I see in these tweets a president who is rightfully proud of a healthy economy, a stronger military and the appointment of 187 federal judges who are committed to judging according to what the law says and not according to their personal preferences. Such accomplishments are morally good benefits for the nation. Far from being “morally lost and confused,” Trump seems to me to have a strong sense of justice and fair play, and he is (I think rightfully) upset that the impeachment process in the House was anything but just and fair.
Are Trump’s tweets full of lies?
Galli also claims that Trump’s tweets contain a “habitual string of mischaracterizations, lies and slanders.” Galli himself gives no examples, but the Washington Post on Dec. 16 carried an article, “President Trump Has Made 15,413 False or Misleading Claims over 1,055 Days.”
What exactly are these alleged lies?
The Post article contains a link to their “Fact Checker” webpage, where the “lies” are listed by category. The most common one (repeated 242 times) is Trump’s claim that the U.S. economy is now “perhaps the strongest economy in our country’s history.” But the Post says this is a lie because “By just about any important measure, the economy today is not doing as well as it did under Presidents Dwight D. Eisenhower, Lyndon B. Johnson or Bill Clinton—or Ulysses S. Grant.”
What the Post doesn’t tell you is that it depends on what you are measuring. If we judge by the total economic output of the United States, it is completely true to say that we are currently living in “the strongest economy in our country’s history.” Trump is not lying, but the Post is using some other measurement (such as percentage growth rate) in order to claim that Trump has told this lie 242 times.
Other “lies” alleged by the Post, such as those regarding the USMCA trade agreement, military spending and the July 25 phone call, follow the same pattern: Upon closer inspection, the accusations do not hold up.
(6) Does Trump have a “grossly immoral character”?
Galli’s final reason for removing Trump from office is that “none of the president’s positives can balance the moral and political danger we face under a leader of such grossly immoral character.”
It is a deeply serious matter to accuse someone of having a “grossly immoral character,” for if the accusation is believed, it destroys a person’s reputation, and a good reputation is more valuable than untold riches. “A good name is to be chosen rather than great riches, and favor is better than silver or gold” (Proverbs 22:1). Therefore, before we make an accusation like this, it is important that we base it on an abundance of clear and compelling evidence.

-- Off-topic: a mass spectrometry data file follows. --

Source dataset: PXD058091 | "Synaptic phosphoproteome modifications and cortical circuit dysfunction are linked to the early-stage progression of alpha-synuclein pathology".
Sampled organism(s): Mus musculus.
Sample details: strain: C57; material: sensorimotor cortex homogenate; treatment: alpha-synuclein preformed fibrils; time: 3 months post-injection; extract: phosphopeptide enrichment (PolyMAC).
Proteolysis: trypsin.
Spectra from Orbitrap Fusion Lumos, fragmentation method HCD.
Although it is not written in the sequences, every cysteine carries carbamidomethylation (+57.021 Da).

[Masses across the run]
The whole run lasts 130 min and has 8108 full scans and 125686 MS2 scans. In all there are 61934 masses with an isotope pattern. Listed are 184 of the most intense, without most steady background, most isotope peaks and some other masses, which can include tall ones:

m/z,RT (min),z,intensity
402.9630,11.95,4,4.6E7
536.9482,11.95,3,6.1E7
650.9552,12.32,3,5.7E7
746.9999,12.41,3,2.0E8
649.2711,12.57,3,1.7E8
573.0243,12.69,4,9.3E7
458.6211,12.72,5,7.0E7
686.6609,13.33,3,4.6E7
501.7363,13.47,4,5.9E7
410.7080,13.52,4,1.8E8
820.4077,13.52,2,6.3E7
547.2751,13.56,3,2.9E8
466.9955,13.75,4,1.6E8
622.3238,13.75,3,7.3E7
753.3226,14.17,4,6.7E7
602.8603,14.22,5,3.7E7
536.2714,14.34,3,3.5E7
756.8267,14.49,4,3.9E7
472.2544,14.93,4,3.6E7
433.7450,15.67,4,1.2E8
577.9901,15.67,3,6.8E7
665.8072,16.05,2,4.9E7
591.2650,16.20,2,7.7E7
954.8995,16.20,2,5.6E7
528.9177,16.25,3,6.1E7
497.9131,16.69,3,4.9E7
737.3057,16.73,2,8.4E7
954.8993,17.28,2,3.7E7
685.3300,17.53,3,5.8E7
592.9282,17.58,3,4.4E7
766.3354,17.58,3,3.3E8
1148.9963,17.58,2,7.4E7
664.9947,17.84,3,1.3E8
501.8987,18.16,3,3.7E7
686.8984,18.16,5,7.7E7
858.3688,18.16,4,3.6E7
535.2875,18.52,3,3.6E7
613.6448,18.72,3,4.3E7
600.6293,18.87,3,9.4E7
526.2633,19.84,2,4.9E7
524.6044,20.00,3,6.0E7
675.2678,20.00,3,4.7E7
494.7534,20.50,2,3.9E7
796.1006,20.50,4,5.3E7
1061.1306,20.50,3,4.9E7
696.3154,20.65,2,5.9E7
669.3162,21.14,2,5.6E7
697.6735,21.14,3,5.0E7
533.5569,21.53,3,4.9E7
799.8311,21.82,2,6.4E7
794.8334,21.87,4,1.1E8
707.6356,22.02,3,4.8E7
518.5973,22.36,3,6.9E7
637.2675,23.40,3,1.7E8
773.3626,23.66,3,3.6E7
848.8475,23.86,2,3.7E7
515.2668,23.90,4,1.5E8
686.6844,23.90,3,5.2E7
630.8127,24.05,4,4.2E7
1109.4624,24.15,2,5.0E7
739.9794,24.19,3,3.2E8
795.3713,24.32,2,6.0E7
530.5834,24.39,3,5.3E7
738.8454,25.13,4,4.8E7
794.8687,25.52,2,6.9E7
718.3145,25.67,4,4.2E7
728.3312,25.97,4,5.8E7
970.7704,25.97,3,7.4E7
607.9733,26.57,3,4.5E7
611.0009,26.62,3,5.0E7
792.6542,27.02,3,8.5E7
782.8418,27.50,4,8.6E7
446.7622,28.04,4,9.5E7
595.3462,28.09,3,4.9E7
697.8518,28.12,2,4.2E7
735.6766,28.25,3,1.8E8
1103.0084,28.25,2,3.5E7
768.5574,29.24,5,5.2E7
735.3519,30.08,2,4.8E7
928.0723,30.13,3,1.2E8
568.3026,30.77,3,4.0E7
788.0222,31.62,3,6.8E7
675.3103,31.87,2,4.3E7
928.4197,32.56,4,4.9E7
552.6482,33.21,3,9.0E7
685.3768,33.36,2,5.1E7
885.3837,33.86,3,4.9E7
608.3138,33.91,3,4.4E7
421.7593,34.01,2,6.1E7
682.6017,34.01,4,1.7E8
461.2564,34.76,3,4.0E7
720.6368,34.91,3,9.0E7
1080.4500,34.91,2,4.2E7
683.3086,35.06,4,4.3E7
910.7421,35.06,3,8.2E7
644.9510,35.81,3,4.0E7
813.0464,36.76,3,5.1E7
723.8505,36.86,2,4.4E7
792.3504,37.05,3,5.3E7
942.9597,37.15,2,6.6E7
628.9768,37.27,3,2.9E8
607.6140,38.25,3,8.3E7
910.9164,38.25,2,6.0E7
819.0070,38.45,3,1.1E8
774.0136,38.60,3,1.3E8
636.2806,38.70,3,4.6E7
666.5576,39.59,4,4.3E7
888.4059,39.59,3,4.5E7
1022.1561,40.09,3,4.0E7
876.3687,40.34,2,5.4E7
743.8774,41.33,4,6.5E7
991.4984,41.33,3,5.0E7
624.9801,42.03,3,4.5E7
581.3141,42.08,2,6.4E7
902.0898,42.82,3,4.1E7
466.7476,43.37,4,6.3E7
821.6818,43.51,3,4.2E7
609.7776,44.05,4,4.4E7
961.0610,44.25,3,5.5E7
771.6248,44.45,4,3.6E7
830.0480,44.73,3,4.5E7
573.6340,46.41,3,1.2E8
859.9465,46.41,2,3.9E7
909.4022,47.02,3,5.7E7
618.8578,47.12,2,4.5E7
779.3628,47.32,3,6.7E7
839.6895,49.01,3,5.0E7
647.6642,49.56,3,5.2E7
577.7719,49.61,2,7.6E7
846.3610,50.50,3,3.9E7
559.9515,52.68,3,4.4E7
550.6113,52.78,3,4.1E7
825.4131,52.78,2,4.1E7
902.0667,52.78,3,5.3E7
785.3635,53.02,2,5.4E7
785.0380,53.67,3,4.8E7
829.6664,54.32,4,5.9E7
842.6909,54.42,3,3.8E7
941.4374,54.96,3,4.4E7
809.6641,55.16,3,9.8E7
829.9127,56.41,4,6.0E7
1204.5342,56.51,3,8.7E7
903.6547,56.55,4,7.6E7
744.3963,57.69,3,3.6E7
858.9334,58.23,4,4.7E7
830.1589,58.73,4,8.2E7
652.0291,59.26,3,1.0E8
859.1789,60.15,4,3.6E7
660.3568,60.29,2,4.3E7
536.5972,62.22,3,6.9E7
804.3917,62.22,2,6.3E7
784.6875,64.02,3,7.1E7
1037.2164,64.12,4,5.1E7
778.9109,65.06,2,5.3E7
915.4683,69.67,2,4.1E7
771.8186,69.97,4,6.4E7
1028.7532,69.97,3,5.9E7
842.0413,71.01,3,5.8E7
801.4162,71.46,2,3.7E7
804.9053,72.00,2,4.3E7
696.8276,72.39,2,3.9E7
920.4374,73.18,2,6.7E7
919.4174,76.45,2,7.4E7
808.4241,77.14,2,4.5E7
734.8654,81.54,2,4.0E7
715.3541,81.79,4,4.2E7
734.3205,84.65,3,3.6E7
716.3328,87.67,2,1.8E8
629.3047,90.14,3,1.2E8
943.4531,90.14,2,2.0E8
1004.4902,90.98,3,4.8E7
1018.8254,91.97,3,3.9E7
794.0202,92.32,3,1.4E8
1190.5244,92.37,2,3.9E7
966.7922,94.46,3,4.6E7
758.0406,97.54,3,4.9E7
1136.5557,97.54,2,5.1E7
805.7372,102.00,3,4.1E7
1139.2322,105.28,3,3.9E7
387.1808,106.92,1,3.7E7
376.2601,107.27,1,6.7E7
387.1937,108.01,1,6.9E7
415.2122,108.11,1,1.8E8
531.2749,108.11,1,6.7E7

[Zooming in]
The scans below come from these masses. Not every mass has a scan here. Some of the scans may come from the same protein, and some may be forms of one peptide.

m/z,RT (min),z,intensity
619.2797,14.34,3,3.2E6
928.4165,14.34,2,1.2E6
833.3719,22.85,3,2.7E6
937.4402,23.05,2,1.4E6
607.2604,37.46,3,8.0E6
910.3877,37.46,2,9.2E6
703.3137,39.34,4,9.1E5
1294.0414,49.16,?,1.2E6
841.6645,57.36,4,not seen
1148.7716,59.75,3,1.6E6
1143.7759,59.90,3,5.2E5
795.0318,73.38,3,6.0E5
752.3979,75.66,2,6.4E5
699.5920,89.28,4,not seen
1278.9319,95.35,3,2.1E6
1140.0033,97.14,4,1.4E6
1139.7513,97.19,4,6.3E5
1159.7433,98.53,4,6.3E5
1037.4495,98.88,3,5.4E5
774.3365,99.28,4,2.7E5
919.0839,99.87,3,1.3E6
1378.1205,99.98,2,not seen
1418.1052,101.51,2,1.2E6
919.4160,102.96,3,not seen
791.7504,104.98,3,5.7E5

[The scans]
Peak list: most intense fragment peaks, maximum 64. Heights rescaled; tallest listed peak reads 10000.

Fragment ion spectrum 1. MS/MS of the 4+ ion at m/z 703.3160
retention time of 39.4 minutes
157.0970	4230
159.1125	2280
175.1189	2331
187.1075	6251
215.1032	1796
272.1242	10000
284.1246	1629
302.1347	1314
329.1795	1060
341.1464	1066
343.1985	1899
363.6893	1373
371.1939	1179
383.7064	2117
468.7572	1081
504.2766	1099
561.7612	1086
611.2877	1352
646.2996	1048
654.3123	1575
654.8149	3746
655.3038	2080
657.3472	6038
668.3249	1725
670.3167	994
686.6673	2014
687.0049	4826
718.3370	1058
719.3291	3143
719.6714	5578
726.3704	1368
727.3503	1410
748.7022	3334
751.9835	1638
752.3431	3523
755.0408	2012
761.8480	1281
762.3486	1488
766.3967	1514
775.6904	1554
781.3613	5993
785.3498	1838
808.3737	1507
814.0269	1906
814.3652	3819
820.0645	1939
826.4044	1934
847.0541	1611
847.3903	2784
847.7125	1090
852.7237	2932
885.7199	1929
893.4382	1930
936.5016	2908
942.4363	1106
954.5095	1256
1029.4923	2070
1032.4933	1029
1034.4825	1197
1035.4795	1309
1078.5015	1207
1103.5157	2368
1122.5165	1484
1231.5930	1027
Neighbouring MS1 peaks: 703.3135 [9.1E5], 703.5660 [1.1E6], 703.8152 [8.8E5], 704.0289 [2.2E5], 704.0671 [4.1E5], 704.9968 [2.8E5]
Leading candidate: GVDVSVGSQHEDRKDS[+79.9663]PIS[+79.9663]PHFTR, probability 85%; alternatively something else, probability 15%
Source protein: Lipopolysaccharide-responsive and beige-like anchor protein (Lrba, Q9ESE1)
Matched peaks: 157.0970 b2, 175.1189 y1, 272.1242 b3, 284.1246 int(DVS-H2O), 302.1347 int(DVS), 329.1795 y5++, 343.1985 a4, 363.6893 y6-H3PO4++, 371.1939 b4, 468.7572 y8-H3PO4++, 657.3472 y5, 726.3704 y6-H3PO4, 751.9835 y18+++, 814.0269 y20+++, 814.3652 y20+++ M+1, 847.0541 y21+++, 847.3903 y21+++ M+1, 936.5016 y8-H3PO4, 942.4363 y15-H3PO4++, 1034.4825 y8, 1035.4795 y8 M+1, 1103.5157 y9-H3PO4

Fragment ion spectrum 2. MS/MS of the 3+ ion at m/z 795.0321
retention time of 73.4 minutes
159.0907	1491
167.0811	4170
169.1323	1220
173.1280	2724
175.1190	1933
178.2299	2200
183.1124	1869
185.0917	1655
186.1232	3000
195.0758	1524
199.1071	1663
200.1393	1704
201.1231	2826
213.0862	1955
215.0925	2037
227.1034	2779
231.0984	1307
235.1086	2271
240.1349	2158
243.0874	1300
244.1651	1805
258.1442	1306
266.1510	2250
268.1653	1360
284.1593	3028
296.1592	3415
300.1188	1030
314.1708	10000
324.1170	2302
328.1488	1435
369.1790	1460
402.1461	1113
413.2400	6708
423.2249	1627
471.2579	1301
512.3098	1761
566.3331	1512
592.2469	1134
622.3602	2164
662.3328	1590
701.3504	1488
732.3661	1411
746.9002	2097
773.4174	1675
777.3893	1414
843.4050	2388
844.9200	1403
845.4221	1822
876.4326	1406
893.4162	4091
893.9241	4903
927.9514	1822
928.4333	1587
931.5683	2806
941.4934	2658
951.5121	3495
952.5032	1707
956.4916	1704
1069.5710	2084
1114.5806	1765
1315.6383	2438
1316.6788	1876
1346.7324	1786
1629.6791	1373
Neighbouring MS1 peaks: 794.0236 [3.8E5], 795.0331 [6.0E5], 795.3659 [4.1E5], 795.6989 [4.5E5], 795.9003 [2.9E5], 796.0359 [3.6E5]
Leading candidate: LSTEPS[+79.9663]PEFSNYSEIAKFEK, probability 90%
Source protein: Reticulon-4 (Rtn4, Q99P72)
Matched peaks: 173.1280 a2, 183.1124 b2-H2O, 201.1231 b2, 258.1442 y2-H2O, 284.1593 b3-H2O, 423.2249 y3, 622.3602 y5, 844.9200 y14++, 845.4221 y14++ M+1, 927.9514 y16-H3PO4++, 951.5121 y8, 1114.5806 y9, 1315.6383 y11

Jesus told us how to evaluate someone’s character: we should look at the fruit that comes from his life. “For no good tree bears bad fruit, nor again does a bad tree bear good fruit, for each tree is known by its own fruit. For figs are not gathered from thornbushes, nor are grapes picked from a bramble bush” (Luke 6:43-44).
Judging character by results
We have three years of results (or “fruit”) that have come from Donald Trump’s presidency, and, in my judgment, the fruit has been overwhelmingly good:
- The appointment of two Supreme Court justices and many federal judges who are committed to interpreting the Constitution and the laws according to the original meaning of the words and not according to their personal policy preferences.
- Tax cuts that have resulted in remarkable growth in jobs and wages, with the lowest unemployment rate in 50 years and the lowest black and Hispanic unemployment rates ever recorded.
- Massive elimination of wasteful government regulations, giving a strong boost to business and job growth.
- Strengthening our military with passage of the largest defense budget in history.
- Standing up to China and firmly opposing their longtime theft of our intellectual property.
- Moving the U.S. Embassy from Tel Aviv to Jerusalem and being a strong friend of Israel.
- Supporting laws and actions that protect the unborn child’s right to life.
- Building as much of a truly effective border wall as could be built in the face of opposition.
- Withdrawing from the misguided Paris Climate Accord, which would have significantly increased energy prices in the U.S.
- Issuing executive orders that protect religious freedom.